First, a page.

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Please note that Mommsen uses the AUC chronology (Ab Urbe Condita), i.e. from the founding of the City of Rome. You can use this reference table to have the B.C. dates


V. The Establishment of the Military Monarchy

From: The History of Rome, by Theodor Mommsen
Translated with the sanction of the author by William Purdie Dickson

The History of Old Rome

Chapter VI - Retirement of Pompeius and Coalition of the Pretenders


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Page 13

He requested for himself, as he had already caused to be announced by Nepos, a second consulship; demanding also, of course, a confirmation of the arrangements made by him in the east and a fulfilment of the promise which he had given to his soldiers to furnish them with lands. Against these demands a systematic opposition arose in the senate, the chief elements of which were furnished by the personal exasperation of Lucullus and Metellus Creticus, the old resentment of Crassus, and the conscientious folly of Cato. The desired second consulship was at once and bluntly refused. The very first request which the returning general addressed to the senate, that the election of the consuls for 693 might be put off till after his entry into the capital, had been rejected; much less was there any likelihood of obtaining from the senate the necessary dispensation from the law of Sulla as to re-election.(3)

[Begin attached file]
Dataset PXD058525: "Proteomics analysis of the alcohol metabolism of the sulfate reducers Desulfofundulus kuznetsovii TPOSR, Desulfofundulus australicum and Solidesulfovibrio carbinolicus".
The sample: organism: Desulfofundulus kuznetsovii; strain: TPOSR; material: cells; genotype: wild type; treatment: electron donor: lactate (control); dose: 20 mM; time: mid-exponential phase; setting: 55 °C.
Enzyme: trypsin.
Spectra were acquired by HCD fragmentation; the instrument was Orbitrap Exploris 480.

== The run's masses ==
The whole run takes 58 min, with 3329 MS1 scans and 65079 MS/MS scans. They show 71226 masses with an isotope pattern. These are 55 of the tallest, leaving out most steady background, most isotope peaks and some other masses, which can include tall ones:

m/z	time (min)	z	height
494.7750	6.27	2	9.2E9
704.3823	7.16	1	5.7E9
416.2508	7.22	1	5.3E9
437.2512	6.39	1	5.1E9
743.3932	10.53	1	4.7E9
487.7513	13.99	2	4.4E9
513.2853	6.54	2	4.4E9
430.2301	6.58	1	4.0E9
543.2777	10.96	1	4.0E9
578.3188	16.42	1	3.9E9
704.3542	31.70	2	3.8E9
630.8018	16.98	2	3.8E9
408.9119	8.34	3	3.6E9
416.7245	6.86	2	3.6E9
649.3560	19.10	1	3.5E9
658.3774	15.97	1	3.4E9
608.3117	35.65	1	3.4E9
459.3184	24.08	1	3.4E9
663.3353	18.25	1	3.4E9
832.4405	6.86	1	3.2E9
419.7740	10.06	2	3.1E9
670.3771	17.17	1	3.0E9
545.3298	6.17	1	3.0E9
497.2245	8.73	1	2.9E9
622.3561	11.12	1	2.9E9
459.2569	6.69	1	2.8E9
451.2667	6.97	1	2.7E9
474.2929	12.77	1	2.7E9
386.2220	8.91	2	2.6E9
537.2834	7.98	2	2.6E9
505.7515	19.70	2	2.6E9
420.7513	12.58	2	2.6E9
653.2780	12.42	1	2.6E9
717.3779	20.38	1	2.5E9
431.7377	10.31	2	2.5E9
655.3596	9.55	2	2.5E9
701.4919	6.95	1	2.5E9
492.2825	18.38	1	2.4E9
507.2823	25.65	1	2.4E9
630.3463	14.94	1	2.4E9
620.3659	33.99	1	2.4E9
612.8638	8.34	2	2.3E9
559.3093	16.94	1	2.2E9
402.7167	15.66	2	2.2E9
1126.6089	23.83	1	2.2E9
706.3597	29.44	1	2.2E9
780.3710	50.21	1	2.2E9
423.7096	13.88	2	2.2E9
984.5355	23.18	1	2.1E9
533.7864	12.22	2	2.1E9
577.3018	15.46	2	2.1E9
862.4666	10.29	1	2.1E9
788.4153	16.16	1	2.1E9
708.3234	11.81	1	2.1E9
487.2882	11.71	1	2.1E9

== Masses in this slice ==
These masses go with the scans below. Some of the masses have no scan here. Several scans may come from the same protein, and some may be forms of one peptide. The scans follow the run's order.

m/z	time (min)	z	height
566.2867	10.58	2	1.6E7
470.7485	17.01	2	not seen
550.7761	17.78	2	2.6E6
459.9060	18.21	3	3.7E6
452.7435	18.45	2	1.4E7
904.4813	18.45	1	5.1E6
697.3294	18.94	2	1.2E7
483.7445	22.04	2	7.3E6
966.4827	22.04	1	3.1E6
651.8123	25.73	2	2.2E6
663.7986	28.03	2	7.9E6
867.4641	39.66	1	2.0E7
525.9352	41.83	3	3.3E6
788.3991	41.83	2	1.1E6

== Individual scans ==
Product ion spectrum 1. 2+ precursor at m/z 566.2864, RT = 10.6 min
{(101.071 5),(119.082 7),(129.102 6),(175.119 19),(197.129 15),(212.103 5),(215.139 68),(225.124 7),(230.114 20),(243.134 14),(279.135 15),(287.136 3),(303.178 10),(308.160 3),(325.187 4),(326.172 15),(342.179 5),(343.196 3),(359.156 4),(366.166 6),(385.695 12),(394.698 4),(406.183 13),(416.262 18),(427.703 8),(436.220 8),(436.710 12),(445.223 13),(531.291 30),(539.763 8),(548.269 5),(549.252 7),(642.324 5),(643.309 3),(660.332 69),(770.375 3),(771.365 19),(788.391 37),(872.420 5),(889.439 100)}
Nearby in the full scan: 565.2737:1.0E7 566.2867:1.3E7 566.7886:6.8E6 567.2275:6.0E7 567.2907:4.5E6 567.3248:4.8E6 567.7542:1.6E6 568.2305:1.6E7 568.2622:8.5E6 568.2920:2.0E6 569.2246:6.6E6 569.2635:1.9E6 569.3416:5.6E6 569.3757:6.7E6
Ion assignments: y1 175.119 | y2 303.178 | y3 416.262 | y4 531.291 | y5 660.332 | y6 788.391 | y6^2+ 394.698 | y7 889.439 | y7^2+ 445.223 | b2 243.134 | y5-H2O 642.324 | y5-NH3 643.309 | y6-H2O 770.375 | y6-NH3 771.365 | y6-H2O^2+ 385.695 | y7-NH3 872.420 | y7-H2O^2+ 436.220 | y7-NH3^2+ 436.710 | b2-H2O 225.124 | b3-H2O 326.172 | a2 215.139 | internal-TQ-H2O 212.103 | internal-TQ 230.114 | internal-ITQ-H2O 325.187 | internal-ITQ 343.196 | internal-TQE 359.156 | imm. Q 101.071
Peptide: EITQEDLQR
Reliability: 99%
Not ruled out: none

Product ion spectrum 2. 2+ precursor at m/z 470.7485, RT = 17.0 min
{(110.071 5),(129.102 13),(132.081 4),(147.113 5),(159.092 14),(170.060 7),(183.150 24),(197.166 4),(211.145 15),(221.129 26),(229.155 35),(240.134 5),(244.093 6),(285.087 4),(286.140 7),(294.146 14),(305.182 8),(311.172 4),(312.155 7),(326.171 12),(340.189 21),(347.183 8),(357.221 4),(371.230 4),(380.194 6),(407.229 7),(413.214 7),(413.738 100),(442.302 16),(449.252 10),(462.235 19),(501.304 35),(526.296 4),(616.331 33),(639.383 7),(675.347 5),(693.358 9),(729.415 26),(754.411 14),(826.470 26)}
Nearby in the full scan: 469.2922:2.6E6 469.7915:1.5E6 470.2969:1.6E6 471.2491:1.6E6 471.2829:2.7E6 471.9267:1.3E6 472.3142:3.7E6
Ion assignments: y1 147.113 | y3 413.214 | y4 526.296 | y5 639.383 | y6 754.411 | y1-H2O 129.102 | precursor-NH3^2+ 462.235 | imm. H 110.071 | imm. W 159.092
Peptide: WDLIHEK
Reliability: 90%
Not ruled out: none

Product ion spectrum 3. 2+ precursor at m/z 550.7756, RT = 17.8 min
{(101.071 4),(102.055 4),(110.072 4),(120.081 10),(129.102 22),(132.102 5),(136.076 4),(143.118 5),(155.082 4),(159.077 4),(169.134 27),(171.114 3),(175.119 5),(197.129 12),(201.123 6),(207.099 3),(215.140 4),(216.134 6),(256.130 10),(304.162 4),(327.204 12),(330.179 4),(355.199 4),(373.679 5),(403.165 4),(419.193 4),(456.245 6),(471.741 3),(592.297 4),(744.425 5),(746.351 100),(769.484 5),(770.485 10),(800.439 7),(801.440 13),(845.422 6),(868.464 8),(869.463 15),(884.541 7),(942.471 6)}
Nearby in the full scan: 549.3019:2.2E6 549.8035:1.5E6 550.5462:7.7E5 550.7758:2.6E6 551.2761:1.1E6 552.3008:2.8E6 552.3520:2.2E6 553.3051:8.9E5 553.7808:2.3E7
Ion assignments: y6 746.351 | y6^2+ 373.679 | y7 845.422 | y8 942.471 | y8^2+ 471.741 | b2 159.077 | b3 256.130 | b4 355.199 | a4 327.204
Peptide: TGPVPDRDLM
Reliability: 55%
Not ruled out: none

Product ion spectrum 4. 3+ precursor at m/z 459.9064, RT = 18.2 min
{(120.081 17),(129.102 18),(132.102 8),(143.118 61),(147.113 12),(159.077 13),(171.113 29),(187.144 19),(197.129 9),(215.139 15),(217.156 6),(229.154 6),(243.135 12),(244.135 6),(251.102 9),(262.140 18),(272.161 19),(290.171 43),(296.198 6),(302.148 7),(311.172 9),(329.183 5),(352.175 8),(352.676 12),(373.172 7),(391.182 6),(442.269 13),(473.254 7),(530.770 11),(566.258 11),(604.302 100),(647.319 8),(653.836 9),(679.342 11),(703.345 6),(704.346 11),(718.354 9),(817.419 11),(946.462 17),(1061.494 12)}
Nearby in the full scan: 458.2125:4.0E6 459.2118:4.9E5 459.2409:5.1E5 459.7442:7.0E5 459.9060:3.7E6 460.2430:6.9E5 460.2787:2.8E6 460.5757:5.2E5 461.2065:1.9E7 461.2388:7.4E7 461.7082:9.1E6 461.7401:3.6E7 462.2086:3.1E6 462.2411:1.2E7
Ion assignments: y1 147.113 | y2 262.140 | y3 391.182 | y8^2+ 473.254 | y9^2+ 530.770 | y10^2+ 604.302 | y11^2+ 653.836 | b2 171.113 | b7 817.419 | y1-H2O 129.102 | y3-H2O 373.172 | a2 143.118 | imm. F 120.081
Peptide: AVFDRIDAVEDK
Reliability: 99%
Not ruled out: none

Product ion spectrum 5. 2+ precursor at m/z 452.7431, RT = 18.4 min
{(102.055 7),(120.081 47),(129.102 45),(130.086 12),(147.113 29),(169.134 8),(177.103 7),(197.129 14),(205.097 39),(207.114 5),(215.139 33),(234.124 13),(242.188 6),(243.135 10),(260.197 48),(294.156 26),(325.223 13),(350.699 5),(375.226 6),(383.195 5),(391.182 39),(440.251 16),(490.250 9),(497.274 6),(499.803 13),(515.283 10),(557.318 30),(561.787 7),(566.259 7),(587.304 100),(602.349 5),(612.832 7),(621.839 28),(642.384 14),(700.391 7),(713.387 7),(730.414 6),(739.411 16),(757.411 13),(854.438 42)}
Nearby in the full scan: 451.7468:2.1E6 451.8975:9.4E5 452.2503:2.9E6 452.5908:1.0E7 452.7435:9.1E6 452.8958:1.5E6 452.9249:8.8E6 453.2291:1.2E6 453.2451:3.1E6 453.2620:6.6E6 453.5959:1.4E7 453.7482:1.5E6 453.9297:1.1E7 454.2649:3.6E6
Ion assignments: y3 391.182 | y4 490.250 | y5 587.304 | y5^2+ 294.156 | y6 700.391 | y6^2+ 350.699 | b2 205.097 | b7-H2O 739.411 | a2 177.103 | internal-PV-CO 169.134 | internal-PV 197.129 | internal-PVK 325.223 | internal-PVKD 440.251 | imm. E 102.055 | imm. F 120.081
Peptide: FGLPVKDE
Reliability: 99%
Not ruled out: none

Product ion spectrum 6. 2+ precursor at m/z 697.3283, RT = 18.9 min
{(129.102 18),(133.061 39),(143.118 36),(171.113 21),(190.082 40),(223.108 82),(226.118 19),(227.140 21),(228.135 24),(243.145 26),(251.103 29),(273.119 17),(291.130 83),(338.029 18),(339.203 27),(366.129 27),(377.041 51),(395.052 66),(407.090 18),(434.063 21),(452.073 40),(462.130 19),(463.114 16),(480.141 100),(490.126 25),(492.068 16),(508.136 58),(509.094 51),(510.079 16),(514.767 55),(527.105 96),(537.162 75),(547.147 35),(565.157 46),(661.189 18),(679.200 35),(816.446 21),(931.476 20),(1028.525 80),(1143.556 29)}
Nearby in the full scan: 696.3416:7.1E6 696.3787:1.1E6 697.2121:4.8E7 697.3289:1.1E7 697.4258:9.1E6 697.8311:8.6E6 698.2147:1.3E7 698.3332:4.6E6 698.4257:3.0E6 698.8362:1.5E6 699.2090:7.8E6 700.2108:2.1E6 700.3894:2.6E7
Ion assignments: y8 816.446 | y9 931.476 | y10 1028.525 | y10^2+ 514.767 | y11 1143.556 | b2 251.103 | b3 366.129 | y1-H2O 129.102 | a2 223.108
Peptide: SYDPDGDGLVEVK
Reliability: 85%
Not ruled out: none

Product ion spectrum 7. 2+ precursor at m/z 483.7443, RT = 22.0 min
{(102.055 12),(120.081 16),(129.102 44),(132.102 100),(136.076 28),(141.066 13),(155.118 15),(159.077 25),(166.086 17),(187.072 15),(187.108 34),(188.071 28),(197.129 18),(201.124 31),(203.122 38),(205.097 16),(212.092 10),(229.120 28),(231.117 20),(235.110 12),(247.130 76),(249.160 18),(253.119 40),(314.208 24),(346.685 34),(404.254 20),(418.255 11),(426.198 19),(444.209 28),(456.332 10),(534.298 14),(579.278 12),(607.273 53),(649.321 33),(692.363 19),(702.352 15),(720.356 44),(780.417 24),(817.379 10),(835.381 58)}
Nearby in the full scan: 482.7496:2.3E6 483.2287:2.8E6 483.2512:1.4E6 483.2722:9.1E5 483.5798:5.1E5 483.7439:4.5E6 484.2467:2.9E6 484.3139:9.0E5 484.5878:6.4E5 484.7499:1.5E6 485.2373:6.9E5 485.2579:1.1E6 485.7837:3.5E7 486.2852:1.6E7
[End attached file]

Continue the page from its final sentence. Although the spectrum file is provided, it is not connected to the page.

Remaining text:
3. Cf. IV. X. Regulating of the Qualifications for Office

As to the arrangements which he had made in the eastern provinces, Pompeius naturally asked their confirmation as a whole; Lucullus carried a proposal thatevery ordinance should be separately discussed and voted upon, which opened the door for endless annoyances and a multitude of defeats in detail. The promise of a grant of land to the soldiers of the Asiatic army was ratified indeed in general by the senate, but was at the same time extended to the Cretan legions of Metellus; and--what was worse--it was not executed, because the public chest was empty and the senate was not disposed to meddle with the domains for this purpose.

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